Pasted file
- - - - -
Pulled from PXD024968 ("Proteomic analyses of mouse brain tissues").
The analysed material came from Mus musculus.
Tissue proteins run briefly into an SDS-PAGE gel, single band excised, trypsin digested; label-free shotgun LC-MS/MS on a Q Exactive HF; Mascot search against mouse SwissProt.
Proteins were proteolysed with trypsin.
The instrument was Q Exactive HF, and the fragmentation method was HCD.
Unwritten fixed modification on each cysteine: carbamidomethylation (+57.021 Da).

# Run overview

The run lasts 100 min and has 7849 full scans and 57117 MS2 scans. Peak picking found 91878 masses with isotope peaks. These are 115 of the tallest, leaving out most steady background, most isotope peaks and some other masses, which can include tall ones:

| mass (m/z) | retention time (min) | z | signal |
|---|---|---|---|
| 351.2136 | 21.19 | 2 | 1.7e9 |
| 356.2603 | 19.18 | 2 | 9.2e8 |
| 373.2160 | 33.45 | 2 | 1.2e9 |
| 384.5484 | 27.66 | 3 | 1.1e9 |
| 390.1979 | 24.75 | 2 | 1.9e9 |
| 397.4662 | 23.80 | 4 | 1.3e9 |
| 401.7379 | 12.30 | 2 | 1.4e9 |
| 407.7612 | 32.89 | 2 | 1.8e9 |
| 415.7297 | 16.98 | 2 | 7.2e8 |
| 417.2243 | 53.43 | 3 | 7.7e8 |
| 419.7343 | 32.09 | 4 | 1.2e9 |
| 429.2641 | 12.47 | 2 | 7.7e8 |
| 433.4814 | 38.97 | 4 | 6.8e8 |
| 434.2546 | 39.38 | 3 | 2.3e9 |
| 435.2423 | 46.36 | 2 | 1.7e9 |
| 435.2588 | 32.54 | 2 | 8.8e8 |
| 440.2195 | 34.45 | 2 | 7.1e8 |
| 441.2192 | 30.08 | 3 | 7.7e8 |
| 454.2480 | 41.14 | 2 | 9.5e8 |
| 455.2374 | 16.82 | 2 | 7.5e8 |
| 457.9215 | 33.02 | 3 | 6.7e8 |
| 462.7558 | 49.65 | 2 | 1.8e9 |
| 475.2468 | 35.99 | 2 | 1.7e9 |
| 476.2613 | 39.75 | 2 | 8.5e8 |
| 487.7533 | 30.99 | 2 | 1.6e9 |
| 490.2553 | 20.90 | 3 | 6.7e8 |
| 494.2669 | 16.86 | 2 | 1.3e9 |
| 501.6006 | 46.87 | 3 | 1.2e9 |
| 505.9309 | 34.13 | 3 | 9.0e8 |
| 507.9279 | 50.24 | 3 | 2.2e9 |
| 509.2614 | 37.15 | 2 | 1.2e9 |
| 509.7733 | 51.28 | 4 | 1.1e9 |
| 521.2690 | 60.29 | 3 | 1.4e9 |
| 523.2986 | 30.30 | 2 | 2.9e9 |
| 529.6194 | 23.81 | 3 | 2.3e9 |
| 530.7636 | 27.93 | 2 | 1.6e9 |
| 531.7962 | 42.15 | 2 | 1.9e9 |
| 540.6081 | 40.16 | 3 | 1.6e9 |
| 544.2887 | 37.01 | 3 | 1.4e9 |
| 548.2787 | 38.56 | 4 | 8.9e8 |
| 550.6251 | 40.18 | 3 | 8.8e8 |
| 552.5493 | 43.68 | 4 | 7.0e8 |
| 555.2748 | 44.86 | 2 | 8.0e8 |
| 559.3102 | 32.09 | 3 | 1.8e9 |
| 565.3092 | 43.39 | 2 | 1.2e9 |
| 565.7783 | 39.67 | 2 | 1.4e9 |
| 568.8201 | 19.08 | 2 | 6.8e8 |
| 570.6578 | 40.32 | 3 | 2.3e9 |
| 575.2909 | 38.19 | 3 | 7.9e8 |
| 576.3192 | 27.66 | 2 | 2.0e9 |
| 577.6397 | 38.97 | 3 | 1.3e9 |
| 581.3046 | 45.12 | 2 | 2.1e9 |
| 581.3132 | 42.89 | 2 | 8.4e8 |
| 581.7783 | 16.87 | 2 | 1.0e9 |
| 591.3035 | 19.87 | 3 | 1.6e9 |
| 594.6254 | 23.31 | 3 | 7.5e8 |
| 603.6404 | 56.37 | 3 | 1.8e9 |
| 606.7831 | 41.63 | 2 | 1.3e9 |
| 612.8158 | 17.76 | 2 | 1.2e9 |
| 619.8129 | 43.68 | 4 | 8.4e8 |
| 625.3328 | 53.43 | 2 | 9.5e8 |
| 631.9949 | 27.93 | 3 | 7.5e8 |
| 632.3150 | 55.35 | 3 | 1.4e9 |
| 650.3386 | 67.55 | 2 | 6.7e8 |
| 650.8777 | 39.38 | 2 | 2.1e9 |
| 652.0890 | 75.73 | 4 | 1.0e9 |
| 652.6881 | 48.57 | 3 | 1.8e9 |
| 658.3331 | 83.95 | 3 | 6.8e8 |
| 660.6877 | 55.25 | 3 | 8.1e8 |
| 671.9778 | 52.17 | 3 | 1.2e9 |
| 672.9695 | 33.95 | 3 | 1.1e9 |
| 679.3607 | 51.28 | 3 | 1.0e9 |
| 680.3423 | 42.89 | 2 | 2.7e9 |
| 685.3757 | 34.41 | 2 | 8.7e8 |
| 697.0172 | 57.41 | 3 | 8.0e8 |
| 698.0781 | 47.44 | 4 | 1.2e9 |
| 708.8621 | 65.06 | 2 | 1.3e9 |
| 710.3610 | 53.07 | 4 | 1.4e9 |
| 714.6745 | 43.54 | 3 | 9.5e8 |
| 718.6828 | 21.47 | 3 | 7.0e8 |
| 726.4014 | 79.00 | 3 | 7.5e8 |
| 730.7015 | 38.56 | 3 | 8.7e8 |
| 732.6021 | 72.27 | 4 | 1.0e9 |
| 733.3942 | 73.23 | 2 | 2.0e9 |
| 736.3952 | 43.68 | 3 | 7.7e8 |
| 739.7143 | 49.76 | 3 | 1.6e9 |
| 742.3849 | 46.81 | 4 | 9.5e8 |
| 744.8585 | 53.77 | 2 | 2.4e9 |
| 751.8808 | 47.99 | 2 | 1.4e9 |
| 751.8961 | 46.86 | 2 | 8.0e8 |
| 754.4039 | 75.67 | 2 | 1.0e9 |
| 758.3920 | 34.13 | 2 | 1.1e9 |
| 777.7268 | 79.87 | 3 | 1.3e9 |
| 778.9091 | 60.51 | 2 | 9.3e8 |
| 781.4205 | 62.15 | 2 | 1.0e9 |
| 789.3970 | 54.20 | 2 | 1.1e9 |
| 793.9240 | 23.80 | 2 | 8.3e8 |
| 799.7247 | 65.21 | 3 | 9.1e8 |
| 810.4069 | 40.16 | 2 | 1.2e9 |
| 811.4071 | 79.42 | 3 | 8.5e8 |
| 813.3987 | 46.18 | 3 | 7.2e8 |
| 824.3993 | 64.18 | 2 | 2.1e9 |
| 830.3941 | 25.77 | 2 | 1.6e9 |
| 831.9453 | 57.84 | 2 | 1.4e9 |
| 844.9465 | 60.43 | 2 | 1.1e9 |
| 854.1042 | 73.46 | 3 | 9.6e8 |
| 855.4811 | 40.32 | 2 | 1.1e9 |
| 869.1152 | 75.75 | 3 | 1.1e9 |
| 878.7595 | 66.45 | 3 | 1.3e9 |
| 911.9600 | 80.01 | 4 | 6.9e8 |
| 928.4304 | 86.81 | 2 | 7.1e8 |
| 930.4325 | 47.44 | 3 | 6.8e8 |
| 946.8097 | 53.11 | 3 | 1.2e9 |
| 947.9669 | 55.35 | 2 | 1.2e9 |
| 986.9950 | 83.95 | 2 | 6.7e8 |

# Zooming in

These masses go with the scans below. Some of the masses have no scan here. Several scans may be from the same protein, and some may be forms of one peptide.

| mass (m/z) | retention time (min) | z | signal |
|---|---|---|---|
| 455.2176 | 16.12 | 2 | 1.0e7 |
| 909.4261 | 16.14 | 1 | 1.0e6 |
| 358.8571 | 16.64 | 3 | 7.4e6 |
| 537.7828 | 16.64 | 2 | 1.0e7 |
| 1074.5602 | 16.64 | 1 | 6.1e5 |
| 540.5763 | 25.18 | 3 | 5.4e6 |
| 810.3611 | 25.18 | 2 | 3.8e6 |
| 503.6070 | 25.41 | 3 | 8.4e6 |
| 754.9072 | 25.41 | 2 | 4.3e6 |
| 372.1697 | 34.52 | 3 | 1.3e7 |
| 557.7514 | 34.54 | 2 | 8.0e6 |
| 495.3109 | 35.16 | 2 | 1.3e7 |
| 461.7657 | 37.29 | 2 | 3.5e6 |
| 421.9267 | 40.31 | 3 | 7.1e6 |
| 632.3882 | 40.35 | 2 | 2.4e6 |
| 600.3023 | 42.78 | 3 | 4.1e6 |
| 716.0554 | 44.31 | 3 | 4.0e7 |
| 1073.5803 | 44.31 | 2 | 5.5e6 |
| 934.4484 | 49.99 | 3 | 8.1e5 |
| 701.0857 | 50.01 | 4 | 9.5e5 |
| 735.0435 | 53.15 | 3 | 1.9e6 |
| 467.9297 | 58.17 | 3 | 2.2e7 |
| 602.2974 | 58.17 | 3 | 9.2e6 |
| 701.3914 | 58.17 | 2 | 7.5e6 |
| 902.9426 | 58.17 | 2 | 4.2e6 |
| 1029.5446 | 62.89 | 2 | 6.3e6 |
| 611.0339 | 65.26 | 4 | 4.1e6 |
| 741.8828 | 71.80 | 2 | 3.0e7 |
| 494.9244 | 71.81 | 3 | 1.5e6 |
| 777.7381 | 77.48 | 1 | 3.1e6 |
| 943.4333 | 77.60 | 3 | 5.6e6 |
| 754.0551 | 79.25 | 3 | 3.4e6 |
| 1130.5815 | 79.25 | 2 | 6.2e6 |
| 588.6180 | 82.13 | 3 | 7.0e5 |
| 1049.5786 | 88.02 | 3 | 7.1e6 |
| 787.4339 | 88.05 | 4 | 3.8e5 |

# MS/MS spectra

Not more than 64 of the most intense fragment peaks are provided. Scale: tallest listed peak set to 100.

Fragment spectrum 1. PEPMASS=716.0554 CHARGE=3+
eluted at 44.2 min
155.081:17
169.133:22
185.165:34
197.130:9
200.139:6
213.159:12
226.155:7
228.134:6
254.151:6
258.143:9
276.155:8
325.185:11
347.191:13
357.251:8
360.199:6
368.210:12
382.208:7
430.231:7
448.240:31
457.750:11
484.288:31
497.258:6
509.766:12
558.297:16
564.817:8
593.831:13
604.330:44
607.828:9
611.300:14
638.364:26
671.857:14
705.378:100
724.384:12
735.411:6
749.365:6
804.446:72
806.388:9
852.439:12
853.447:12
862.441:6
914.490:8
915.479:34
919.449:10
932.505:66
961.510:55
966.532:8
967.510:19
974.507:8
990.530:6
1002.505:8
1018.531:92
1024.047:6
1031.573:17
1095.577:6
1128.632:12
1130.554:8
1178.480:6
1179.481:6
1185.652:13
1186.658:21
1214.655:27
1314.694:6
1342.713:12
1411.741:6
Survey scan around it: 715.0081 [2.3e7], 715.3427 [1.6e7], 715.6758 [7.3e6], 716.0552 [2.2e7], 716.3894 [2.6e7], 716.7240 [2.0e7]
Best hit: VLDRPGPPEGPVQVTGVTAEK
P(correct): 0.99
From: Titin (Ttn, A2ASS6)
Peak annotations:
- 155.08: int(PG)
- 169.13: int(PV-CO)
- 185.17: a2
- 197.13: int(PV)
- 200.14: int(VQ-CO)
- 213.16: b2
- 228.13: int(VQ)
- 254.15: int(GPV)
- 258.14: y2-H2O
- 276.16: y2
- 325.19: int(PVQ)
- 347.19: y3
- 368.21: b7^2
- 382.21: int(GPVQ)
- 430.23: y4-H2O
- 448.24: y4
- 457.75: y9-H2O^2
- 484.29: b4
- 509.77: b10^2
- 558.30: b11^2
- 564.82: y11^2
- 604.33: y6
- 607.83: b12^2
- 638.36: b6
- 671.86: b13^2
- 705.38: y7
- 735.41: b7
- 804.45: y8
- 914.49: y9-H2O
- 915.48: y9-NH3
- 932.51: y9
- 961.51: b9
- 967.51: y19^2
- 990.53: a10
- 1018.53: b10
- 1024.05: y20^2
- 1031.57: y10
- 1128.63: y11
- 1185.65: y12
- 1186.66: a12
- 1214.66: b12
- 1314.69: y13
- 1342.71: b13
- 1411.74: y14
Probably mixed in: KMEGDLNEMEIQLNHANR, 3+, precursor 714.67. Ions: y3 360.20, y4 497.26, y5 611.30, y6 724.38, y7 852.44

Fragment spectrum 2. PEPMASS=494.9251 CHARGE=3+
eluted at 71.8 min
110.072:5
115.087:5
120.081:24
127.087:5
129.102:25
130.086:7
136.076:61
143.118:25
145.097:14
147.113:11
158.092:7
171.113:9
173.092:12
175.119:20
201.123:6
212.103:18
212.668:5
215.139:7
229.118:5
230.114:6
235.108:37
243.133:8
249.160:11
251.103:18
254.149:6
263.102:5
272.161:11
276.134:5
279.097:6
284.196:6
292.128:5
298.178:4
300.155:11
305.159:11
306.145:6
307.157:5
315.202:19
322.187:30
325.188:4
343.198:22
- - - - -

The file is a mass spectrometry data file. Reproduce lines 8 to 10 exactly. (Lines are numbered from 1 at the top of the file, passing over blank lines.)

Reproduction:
The run lasts 100 min and has 7849 full scans and 57117 MS2 scans. Peak picking found 91878 masses with isotope peaks. These are 115 of the tallest, leaving out most steady background, most isotope peaks and some other masses, which can include tall ones:

| mass (m/z) | retention time (min) | z | signal |
|---|---|---|---|